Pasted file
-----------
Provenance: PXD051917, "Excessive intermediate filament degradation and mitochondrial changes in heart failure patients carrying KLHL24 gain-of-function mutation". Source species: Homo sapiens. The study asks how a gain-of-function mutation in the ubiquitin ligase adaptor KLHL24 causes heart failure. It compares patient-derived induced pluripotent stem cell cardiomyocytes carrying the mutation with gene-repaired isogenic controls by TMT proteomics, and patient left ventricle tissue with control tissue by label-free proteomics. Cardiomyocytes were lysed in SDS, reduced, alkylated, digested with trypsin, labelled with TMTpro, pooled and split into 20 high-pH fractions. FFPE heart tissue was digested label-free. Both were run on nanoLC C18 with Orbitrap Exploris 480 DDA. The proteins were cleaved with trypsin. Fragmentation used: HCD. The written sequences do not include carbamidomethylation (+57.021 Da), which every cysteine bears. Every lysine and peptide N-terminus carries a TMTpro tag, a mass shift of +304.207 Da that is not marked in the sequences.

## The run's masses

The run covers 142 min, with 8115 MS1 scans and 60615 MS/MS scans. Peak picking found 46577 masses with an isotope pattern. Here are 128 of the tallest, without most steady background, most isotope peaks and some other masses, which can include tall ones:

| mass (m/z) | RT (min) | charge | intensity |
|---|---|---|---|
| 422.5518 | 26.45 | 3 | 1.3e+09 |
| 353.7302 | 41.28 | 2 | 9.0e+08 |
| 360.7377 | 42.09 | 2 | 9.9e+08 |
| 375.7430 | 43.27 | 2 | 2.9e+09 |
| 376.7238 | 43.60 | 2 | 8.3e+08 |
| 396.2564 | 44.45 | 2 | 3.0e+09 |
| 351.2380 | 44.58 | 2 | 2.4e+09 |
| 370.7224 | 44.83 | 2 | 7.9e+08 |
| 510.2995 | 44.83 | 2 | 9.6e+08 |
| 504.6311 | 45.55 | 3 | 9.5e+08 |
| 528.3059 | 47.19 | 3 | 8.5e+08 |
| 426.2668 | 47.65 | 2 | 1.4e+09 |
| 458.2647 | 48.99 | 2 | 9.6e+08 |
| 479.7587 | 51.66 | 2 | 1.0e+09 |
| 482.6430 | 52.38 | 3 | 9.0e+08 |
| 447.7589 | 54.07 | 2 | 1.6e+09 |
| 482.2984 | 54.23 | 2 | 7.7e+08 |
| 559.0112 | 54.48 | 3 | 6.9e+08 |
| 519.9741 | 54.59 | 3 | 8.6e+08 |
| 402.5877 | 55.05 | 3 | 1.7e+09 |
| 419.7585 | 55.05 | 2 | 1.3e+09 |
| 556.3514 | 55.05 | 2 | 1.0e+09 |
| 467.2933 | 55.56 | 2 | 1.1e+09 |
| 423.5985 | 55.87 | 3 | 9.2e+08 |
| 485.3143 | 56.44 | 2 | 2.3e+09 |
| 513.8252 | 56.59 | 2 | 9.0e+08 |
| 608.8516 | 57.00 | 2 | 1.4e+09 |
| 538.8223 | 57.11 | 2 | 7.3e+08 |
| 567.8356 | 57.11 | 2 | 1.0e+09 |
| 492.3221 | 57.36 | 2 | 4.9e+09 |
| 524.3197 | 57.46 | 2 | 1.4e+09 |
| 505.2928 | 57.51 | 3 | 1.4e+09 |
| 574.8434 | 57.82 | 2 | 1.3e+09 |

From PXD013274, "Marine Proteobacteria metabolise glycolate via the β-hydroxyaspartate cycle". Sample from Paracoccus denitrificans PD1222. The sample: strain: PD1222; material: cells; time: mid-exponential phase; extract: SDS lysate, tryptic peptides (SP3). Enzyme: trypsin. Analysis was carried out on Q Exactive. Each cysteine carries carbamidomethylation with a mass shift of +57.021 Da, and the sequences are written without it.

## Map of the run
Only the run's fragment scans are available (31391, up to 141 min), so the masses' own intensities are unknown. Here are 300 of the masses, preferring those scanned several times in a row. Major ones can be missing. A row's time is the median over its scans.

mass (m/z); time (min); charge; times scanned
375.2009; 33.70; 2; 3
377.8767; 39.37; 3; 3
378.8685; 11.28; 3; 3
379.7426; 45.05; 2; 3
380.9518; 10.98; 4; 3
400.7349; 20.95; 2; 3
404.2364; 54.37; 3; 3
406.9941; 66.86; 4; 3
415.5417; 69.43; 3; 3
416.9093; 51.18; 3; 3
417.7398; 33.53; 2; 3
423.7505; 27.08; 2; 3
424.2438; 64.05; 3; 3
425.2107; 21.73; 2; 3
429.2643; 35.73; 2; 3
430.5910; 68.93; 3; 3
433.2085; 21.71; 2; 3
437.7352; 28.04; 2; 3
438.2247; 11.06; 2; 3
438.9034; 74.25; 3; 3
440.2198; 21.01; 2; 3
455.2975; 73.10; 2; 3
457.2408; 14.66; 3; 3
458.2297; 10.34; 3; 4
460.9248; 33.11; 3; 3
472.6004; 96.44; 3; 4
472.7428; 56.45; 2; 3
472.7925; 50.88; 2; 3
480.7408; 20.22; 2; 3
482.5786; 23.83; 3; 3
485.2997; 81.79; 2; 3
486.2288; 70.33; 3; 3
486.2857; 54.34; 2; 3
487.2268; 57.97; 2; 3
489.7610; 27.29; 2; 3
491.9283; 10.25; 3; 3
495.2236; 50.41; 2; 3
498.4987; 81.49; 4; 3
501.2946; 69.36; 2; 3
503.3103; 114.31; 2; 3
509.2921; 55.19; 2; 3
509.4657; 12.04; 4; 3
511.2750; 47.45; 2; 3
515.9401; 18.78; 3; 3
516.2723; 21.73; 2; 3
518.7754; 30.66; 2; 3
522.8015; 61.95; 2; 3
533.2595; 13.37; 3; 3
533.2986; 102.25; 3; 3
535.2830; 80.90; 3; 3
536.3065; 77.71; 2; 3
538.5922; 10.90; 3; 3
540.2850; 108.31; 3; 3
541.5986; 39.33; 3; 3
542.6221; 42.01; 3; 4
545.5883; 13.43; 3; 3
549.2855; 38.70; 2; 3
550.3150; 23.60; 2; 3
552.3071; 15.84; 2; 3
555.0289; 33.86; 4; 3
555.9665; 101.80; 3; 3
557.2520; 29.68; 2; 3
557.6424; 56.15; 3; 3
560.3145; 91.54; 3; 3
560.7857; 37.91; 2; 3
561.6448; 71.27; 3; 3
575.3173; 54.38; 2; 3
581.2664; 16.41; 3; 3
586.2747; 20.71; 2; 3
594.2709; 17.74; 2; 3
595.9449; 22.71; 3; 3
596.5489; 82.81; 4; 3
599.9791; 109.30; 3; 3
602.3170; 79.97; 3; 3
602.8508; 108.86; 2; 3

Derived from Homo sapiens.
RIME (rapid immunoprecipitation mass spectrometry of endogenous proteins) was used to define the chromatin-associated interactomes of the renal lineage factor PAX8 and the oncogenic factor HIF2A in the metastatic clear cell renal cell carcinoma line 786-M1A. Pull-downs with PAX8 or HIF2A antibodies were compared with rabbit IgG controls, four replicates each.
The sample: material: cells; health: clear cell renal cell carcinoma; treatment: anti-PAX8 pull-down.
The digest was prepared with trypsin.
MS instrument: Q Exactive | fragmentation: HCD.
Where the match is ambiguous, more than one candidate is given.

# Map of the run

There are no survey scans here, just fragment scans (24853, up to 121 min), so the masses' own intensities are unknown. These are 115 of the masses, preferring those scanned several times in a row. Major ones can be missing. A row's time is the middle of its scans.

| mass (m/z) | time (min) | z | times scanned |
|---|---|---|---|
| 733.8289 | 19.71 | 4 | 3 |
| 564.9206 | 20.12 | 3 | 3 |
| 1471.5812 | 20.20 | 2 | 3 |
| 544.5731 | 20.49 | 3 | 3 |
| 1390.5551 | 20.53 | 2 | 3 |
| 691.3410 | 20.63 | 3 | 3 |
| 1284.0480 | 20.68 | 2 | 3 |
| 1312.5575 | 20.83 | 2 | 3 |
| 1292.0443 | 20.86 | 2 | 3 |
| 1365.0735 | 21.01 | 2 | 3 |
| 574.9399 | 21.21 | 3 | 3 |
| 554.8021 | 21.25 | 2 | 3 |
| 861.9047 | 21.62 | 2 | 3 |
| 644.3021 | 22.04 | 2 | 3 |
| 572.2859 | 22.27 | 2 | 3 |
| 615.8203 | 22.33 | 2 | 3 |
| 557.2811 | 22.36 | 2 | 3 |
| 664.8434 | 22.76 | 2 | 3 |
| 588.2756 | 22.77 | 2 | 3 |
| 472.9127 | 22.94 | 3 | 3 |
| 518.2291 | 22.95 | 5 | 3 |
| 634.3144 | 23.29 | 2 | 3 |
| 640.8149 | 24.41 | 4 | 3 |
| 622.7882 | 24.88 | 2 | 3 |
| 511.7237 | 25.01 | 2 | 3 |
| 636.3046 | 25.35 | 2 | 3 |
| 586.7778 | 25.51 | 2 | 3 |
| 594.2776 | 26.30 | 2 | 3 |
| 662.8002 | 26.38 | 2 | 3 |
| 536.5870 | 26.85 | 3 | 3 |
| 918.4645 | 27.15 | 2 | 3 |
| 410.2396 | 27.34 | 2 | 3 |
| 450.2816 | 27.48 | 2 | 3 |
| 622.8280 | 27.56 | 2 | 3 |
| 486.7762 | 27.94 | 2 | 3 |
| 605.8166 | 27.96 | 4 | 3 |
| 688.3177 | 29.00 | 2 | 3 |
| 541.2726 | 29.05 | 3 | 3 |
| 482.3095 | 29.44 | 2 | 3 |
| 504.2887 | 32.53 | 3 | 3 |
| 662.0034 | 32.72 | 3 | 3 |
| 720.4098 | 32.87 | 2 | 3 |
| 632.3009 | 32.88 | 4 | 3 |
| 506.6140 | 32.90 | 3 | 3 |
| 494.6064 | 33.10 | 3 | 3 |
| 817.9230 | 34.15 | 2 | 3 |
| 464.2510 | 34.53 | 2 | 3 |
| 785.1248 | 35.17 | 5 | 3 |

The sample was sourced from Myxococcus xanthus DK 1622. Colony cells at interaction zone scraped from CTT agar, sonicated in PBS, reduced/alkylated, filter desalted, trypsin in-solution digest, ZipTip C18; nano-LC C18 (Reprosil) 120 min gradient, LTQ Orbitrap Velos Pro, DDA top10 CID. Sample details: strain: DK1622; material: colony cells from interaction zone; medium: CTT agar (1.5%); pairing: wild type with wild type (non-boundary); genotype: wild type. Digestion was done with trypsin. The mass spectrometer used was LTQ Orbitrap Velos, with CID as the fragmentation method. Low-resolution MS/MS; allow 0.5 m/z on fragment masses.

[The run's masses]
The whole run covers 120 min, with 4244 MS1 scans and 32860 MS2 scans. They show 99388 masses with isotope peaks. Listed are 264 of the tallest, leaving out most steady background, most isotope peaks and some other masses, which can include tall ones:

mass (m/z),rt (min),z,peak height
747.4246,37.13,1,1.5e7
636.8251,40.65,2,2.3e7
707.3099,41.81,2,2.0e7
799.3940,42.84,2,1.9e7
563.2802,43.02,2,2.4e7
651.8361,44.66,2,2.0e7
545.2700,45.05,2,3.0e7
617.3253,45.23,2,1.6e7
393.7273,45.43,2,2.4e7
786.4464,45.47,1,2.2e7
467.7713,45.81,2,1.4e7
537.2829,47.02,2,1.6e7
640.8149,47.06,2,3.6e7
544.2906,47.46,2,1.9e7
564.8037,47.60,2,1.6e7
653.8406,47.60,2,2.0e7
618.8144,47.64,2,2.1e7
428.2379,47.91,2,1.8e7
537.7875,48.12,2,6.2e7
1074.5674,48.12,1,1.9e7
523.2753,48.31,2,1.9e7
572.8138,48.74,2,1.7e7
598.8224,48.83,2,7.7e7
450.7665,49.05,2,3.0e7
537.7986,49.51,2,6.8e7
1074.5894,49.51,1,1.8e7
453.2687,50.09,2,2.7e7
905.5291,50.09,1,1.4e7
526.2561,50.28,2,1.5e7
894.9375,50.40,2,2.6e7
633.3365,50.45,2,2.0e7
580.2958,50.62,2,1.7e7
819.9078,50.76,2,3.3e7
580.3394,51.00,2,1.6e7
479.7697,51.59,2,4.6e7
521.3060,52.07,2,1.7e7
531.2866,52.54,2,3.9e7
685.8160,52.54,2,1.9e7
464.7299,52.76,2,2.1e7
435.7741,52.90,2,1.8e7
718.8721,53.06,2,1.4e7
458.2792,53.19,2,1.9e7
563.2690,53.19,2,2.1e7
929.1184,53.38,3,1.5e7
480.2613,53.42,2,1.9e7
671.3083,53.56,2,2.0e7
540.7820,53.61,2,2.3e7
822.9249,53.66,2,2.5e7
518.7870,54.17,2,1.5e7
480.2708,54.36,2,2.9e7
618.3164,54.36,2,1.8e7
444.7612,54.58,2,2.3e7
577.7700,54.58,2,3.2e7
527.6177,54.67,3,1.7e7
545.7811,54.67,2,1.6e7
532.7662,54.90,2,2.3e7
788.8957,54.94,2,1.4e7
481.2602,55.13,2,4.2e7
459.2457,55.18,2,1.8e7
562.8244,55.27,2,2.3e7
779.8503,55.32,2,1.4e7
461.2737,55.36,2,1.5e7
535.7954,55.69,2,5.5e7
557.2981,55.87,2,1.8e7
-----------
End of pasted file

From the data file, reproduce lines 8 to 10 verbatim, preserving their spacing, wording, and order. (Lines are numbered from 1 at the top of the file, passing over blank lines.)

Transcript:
| 360.7377 | 42.09 | 2 | 9.9e+08 |
| 375.7430 | 43.27 | 2 | 2.9e+09 |
| 376.7238 | 43.60 | 2 | 8.3e+08 |